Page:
Hayford LVMC Hike and Shakespeare Festival

H.W. Stockman
October 30, 2004

Hayford Peak (9912') is the highest summit in the Sheep Range, NW of Las Vegas. The hike involves an ~ 5.2 mile walk up an old gravel road (very washed out) to a cabin, then an ~ 2.4 mile trailless climb up a ridge to the peak itself. The trek up to the cabin is uneventful, though long, and gains about 2000'. The subsequent ridge route to the peak is partly marked by cairns, and is mostly a walk-up, with some minor class 2. A helicopter-serviced transmitter is atop the peak.

We had a great time, with15.2 miles round-trip, and 4600' accumulated elevation gain, most in snow. The trip was led by Joel Brewster, whose calm good nature helped pave the way for rational decisions. We didn't want to do anything foolhardy, so we watched the clock and the conditions.

As Handel said, "we like Sheep."

How to get there: see odometer log at end of page for road travel.

Click on any small image to see a larger picture. (Cliquez sur une petite image pour voir la grande image correspondante.) Order is essentially chronological. Even the large images are reduced in size to 20% the number of pixels in the originals. Contact me if you want the full-sized images. To save a large image under Windows, 1) click on the corresponding small image; 2) when the large image appears (fully), right-click on the image and choose "Save Picture As..." on the menu. Be sure to note where you saved the image!


GPS trace of route. We stayed on the ridges for the actual climb; the snow was thinner and burned off by the southerly exposure.


View East at start of trail; we were at the trailhead before the sun broke over the ridges.


West, just before the cabin. The snow on the "trail" didn't get much deeper than this, but the snow was up to 2' deep off the center of the ridges.





We reached the cabin. Should we enter? "Open the door, secure, foolhardy king."

Click here for bonus picture from Steve.


On top; view ~SW. Here is a key to the peaks.


"Blow, winds, and crack your cheeks! rage! blow!"

Nick practices for his upcoming role.





View east; here is the key to peaks.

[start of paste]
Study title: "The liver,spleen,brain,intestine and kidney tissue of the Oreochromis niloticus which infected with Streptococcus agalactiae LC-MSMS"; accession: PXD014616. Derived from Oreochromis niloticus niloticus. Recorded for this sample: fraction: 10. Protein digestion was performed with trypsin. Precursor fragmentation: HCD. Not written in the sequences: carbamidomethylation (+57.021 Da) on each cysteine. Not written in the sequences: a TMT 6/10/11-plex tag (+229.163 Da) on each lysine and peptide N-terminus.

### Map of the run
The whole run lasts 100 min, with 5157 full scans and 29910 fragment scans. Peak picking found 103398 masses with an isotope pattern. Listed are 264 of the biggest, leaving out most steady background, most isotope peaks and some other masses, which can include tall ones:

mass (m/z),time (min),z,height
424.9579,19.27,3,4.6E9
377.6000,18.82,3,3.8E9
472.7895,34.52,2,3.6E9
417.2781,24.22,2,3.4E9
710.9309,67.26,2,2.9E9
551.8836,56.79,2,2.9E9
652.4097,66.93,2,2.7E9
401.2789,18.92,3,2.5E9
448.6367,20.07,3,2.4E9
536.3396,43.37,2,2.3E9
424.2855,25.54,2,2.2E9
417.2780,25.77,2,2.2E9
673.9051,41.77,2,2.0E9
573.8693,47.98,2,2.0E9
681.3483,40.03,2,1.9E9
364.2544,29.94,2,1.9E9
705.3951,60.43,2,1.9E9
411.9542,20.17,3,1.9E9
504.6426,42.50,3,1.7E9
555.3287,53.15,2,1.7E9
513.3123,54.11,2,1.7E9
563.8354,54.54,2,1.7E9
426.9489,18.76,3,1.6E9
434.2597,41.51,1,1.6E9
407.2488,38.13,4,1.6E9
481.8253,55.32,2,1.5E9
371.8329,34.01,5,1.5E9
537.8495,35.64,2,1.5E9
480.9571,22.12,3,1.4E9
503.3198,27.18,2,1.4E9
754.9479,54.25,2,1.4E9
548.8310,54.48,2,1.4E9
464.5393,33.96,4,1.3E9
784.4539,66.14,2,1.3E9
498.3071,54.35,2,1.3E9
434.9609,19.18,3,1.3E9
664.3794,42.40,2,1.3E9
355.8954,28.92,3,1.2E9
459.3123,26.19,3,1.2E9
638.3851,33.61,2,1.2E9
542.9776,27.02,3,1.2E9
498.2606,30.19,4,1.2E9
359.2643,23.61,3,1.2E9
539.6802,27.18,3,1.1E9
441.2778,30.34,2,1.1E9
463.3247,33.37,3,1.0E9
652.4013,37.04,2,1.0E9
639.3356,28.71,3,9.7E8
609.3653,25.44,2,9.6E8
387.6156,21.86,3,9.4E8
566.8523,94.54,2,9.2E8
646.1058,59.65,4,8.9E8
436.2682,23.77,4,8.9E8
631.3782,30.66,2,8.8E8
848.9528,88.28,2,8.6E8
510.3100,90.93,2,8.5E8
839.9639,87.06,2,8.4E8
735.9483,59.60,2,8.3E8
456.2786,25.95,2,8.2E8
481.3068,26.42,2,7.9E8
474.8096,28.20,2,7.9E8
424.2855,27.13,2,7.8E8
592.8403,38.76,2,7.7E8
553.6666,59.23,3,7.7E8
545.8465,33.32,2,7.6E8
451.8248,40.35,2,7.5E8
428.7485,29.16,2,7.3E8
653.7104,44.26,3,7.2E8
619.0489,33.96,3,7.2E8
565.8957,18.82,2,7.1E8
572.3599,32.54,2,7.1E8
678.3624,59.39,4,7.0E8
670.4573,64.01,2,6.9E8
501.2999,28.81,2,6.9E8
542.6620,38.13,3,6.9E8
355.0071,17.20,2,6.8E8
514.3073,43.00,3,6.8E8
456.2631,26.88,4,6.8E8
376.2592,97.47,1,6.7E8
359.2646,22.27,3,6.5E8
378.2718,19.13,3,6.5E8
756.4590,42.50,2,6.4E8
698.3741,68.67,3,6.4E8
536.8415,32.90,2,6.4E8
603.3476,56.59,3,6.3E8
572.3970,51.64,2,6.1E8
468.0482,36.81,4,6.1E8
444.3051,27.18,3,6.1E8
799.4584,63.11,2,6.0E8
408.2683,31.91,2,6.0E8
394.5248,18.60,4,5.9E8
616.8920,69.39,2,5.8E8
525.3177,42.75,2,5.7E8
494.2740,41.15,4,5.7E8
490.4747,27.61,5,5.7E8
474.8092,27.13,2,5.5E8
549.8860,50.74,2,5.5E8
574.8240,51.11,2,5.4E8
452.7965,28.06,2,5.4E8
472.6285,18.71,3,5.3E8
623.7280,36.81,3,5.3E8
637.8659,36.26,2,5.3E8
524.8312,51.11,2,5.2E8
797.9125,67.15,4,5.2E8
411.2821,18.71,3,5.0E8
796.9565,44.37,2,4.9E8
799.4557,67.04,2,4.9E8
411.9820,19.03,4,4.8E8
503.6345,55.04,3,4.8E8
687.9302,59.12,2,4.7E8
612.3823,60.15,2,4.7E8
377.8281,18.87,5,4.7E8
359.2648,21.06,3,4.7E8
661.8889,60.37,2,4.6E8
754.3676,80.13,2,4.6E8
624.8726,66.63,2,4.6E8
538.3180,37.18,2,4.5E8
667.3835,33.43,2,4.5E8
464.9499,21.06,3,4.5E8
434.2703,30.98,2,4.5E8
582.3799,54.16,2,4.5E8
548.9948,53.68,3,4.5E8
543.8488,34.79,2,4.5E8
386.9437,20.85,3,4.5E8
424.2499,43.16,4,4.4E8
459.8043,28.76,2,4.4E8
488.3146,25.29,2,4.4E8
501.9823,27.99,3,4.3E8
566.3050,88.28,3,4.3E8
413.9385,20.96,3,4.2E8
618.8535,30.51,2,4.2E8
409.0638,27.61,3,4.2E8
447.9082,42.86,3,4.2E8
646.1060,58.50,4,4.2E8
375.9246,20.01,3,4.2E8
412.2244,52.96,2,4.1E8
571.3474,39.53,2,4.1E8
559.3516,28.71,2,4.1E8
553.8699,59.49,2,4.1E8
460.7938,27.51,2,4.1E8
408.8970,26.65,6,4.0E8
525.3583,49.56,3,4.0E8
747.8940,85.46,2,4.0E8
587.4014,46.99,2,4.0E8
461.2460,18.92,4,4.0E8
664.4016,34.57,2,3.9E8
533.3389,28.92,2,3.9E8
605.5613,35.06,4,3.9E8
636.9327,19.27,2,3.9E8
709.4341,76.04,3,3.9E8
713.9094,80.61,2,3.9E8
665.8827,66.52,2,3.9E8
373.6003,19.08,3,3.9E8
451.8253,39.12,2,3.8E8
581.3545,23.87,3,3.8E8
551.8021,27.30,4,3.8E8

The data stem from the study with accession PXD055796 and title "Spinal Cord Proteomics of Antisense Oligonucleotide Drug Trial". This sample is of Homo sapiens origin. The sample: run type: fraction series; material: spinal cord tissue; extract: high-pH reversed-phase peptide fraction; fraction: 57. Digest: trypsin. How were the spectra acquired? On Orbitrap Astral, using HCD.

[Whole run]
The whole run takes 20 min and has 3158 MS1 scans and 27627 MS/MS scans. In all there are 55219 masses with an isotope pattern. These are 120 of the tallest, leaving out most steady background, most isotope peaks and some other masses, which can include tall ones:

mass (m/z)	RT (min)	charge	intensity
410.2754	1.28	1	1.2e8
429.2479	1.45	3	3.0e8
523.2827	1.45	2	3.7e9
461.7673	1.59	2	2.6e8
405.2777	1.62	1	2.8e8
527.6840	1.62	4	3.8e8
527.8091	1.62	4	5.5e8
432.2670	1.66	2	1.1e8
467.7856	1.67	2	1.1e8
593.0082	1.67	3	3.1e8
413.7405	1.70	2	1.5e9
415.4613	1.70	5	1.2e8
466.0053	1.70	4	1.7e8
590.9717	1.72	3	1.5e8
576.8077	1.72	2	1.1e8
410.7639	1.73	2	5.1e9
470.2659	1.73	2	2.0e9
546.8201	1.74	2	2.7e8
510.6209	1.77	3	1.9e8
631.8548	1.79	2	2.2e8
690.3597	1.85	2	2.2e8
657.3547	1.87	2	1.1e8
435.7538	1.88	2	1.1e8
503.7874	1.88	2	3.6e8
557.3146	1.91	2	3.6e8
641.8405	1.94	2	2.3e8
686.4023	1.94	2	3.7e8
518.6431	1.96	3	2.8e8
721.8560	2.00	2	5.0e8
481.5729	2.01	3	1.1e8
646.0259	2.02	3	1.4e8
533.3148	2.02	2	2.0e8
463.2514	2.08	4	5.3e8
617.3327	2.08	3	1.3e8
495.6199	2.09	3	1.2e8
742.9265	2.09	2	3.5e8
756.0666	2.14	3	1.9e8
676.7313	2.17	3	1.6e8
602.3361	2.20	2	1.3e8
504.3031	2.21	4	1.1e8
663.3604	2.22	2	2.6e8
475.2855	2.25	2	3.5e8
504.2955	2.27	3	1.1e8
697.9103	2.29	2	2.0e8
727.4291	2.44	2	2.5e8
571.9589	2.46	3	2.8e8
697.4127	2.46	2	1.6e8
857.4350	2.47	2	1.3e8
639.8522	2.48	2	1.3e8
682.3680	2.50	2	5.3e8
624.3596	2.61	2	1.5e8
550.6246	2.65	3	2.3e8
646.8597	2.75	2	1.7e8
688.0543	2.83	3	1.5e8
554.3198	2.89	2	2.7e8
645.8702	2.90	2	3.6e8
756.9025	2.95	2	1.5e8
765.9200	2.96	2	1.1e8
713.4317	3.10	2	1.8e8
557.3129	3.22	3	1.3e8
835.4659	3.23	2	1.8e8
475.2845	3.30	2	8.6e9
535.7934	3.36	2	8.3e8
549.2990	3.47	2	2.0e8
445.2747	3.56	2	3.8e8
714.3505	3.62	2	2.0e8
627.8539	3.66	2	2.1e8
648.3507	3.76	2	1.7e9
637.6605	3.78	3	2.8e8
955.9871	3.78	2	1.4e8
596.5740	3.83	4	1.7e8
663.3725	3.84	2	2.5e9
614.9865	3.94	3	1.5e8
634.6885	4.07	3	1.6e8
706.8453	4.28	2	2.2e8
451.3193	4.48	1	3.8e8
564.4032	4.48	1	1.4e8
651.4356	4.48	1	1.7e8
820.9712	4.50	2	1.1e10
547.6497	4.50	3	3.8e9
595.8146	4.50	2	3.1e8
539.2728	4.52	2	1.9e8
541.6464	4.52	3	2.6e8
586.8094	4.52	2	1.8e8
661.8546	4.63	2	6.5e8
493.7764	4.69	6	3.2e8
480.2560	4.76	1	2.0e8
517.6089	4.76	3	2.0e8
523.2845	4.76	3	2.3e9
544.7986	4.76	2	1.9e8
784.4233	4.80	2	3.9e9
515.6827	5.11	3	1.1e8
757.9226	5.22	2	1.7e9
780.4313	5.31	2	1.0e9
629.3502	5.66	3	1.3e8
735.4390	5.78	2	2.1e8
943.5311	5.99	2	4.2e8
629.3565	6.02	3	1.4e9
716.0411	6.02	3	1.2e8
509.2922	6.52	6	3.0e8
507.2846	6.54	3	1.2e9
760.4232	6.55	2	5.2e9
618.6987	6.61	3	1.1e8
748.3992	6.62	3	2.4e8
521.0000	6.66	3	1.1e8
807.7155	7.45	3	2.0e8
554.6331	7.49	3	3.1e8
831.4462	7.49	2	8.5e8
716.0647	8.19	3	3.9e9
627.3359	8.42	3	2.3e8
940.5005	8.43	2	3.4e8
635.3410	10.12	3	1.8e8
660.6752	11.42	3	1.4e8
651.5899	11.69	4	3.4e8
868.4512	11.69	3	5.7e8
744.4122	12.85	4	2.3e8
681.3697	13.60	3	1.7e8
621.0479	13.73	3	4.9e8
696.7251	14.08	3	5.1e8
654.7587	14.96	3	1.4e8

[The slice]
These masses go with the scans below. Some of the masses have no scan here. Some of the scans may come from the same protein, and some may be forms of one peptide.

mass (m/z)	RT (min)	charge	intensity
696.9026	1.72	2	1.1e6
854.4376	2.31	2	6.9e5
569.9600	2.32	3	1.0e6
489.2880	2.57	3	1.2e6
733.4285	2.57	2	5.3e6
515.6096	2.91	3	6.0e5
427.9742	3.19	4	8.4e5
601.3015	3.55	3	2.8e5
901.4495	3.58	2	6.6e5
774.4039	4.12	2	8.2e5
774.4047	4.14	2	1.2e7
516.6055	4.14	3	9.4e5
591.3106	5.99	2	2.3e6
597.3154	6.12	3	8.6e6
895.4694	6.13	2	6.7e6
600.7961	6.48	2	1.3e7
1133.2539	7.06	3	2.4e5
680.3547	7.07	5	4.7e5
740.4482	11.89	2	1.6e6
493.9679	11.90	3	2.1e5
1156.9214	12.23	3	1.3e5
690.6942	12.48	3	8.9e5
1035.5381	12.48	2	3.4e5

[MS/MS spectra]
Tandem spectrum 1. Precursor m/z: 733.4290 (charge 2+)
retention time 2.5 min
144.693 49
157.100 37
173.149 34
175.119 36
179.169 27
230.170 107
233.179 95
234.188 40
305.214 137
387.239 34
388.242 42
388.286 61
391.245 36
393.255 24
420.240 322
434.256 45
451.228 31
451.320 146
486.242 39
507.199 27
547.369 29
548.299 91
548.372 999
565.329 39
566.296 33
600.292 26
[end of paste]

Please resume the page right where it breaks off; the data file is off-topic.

Cerebellum check; "I find my tongue is too foolhardy."


The rest of the theater patrons arrive for the Shakespeare festival.





Luba is in a hurry to celebrate her 40th birthday.

Here is another peak key.


L to R: Bill, Joel, Nick, Ed. Paul, Ali, Howard, Luba (in front).

Click here for special bonus picture from Ali.







Time to descend; daylight hours are waning.


Snow and trekking poles help make this stretch more fun.






Back at the cabin.


Walking out as the sun drops low behind the ridge. Back on the gravel below 6500'.





My car odometer log to trailhead, 10-29-04 (YMMV):

0.0 -- IHOP parking lot on NE corner of I-95 and Cheyenne; set odometer to zero. Turn right (west) onto Cheyenne, then take the immediate north (R) ramp onto I-95.

18.5 miles -- turn right at the green Corn Creek sign (there is also a brown Desert National Wildlife Range sign; both signs are on the N side of road). The roads are gravel from here to trailhead. (NB: as of 11-11-05, the signs at the turnoff are back up.)

22.45 miles -- pass the Desert National Wildlife buildings on left. Restrooms.

22.5 miles -- take left turn at T junction, onto Alamo Road. Big sign says it is 16 miles to Hidden Forest Road -- actually, it's about 15 miles. (NB: on 11-11-05, parts of the Alamo Road were washed over with thick gravel deposits.)

(30.0 - 30.1 miles -- road is a little rough)

37.7 miles -- turn right on (signed) Hidden Forest Road. (NB: As of 11-11-05, the Hidden Forest Road was recently bladed, and is in pretty good shape.)

(39.2 rough road, minor washout)

(40.2 minor washout)

(41.1 minor washout)

41.6 miles -- park.

I've made the entire trip in my Subaru Outback -- but the road is rough at spots.


If you want a GPS log or waypoints, contact me at: hwstock at alum dot mit dot edu.